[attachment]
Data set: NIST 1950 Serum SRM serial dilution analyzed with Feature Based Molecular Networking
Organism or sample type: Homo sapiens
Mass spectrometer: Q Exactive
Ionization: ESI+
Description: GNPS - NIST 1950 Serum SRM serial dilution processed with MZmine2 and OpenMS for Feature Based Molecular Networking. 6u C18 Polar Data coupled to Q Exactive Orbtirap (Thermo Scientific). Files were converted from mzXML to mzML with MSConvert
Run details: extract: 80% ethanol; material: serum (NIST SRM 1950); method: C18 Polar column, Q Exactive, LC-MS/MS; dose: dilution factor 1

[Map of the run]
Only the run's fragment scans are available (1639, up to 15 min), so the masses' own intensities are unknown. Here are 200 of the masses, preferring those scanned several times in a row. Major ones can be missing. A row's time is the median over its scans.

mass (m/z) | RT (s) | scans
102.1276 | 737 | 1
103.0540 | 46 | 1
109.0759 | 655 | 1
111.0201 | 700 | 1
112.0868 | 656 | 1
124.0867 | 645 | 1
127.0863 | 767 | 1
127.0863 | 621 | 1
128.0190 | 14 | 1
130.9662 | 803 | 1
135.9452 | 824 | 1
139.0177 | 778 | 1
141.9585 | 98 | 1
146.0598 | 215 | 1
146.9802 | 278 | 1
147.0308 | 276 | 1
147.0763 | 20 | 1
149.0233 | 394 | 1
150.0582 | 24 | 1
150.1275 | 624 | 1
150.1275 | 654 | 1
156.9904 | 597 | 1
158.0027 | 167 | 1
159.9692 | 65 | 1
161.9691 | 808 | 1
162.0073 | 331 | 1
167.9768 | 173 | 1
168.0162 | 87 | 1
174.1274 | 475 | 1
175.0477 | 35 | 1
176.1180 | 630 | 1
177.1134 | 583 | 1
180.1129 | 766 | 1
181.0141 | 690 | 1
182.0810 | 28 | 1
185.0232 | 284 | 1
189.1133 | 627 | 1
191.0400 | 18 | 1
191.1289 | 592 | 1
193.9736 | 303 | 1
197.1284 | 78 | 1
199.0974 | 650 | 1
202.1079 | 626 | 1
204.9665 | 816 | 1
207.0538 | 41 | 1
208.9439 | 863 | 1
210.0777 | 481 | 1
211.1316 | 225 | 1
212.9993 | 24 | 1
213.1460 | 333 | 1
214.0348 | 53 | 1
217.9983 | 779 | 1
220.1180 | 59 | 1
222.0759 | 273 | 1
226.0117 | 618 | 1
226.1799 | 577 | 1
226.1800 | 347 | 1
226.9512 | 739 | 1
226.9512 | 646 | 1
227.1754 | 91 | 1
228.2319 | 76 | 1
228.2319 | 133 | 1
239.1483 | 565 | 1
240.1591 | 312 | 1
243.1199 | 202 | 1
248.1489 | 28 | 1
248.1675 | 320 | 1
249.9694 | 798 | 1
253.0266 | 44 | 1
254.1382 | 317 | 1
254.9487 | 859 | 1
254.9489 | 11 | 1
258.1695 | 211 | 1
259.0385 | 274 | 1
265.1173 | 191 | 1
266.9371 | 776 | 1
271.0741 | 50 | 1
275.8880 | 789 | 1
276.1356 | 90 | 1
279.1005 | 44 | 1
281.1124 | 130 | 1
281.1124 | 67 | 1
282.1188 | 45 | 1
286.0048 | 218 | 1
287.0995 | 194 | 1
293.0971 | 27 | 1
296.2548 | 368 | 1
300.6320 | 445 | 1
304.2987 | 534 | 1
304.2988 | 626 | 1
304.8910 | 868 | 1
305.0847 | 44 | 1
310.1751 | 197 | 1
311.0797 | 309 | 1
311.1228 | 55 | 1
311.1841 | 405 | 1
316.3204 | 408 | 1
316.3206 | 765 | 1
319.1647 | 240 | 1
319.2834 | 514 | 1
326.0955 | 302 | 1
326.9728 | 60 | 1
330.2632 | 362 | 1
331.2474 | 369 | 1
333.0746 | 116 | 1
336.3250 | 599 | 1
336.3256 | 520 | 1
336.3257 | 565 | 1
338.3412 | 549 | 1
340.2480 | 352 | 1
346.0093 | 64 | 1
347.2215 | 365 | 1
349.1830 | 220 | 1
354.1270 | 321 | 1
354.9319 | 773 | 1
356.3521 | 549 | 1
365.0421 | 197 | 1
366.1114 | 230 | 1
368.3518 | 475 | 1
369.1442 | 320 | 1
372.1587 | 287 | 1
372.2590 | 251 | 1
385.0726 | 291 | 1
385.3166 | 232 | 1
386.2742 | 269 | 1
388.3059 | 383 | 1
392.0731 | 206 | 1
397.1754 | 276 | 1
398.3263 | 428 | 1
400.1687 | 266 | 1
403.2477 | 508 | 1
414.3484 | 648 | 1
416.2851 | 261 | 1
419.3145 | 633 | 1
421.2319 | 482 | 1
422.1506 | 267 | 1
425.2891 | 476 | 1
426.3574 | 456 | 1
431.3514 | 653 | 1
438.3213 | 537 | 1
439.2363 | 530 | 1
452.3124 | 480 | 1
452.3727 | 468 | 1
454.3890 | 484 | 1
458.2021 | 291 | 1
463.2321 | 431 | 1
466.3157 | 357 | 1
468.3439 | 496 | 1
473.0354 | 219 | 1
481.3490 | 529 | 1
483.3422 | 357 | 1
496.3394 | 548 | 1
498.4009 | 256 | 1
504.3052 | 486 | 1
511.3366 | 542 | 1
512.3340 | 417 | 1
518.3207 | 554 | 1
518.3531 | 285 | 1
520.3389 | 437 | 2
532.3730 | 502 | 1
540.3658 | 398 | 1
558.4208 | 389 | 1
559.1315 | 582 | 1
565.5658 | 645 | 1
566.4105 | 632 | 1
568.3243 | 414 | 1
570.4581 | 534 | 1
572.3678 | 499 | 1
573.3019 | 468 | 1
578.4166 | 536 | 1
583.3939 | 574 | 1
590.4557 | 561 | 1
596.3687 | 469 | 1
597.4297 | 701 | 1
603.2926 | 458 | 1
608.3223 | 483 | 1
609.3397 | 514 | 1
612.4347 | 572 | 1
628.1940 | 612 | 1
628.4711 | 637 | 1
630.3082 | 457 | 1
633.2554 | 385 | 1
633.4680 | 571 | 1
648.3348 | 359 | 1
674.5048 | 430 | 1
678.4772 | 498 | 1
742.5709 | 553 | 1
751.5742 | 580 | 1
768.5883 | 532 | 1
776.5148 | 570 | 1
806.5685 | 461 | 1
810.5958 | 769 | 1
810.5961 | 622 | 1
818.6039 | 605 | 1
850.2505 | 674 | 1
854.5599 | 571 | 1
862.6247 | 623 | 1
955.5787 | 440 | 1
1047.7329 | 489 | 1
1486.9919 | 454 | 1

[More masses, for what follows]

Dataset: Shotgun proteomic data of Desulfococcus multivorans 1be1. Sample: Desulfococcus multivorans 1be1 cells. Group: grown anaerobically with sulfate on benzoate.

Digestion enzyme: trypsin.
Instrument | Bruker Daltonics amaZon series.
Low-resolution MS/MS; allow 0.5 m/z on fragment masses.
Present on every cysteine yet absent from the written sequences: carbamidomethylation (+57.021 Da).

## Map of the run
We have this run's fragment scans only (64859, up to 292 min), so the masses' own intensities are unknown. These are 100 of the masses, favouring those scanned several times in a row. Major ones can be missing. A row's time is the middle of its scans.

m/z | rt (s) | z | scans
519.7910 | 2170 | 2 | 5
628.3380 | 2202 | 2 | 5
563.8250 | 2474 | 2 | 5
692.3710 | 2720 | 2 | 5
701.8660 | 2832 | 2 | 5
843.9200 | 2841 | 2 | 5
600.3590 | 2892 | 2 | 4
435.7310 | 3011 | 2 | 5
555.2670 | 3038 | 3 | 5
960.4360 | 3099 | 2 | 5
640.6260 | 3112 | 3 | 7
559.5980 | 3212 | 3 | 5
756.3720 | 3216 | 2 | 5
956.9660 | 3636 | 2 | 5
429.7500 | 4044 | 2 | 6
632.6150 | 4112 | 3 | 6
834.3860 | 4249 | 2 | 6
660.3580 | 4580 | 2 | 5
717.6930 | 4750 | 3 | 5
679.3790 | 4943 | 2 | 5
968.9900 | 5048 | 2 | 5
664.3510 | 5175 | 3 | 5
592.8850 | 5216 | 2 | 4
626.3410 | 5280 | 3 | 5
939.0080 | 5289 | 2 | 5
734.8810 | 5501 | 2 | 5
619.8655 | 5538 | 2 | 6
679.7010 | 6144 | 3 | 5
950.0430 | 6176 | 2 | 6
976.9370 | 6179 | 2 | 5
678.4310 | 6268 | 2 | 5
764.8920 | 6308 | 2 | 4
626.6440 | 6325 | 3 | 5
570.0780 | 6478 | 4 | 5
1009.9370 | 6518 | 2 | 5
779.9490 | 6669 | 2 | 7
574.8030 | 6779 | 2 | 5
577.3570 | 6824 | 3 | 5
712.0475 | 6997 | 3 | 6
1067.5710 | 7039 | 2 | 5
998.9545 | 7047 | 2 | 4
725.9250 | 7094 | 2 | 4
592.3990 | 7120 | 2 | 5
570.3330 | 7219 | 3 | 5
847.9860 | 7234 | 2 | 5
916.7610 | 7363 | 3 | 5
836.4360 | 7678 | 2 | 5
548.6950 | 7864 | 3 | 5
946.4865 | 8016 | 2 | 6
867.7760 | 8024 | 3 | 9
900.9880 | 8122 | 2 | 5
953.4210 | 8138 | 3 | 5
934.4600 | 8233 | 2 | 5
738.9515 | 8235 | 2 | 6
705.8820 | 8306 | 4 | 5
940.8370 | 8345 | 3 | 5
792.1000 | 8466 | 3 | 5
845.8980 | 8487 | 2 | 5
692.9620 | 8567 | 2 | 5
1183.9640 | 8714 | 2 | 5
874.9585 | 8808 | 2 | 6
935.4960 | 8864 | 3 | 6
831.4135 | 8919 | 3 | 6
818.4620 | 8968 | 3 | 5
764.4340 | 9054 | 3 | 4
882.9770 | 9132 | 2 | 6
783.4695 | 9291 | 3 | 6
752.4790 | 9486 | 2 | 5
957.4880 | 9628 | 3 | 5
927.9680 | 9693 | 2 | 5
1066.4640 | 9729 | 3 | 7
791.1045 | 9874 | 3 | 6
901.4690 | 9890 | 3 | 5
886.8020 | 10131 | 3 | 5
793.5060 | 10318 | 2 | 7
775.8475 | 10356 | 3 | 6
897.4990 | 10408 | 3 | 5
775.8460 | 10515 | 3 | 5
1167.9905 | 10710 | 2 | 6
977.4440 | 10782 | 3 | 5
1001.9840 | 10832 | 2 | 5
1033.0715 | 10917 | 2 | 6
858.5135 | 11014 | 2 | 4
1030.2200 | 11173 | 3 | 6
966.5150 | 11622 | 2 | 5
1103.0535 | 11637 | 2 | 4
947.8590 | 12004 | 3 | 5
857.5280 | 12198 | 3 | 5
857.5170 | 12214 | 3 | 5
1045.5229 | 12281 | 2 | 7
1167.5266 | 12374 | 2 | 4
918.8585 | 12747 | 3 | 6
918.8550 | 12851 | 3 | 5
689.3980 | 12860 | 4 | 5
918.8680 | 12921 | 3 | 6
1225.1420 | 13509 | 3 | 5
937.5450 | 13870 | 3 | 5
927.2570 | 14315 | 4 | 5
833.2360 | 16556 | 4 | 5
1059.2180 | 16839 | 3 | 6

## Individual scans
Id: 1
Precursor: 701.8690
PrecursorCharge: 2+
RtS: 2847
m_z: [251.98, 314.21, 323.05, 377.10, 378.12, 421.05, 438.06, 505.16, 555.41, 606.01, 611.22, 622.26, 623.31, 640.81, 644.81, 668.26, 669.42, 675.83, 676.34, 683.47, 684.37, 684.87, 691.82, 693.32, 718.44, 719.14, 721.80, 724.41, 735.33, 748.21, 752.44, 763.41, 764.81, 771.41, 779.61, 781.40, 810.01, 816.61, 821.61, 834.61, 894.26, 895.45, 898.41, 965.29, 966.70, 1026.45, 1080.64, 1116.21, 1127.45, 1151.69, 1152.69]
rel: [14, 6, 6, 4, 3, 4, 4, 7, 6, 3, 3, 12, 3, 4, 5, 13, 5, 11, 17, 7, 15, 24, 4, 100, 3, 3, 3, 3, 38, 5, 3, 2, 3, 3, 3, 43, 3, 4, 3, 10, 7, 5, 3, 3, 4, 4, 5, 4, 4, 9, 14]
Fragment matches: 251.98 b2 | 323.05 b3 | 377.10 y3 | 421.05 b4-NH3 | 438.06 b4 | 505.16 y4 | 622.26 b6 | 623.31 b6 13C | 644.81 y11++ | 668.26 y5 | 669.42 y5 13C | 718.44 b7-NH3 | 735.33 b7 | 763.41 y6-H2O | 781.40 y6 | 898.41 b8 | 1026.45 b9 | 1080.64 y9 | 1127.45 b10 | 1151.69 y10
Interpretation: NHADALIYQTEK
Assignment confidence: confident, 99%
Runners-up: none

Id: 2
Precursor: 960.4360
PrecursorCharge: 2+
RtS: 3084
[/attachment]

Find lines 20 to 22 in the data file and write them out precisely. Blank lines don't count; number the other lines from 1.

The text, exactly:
135.9452 | 824 | 1
139.0177 | 778 | 1
141.9585 | 98 | 1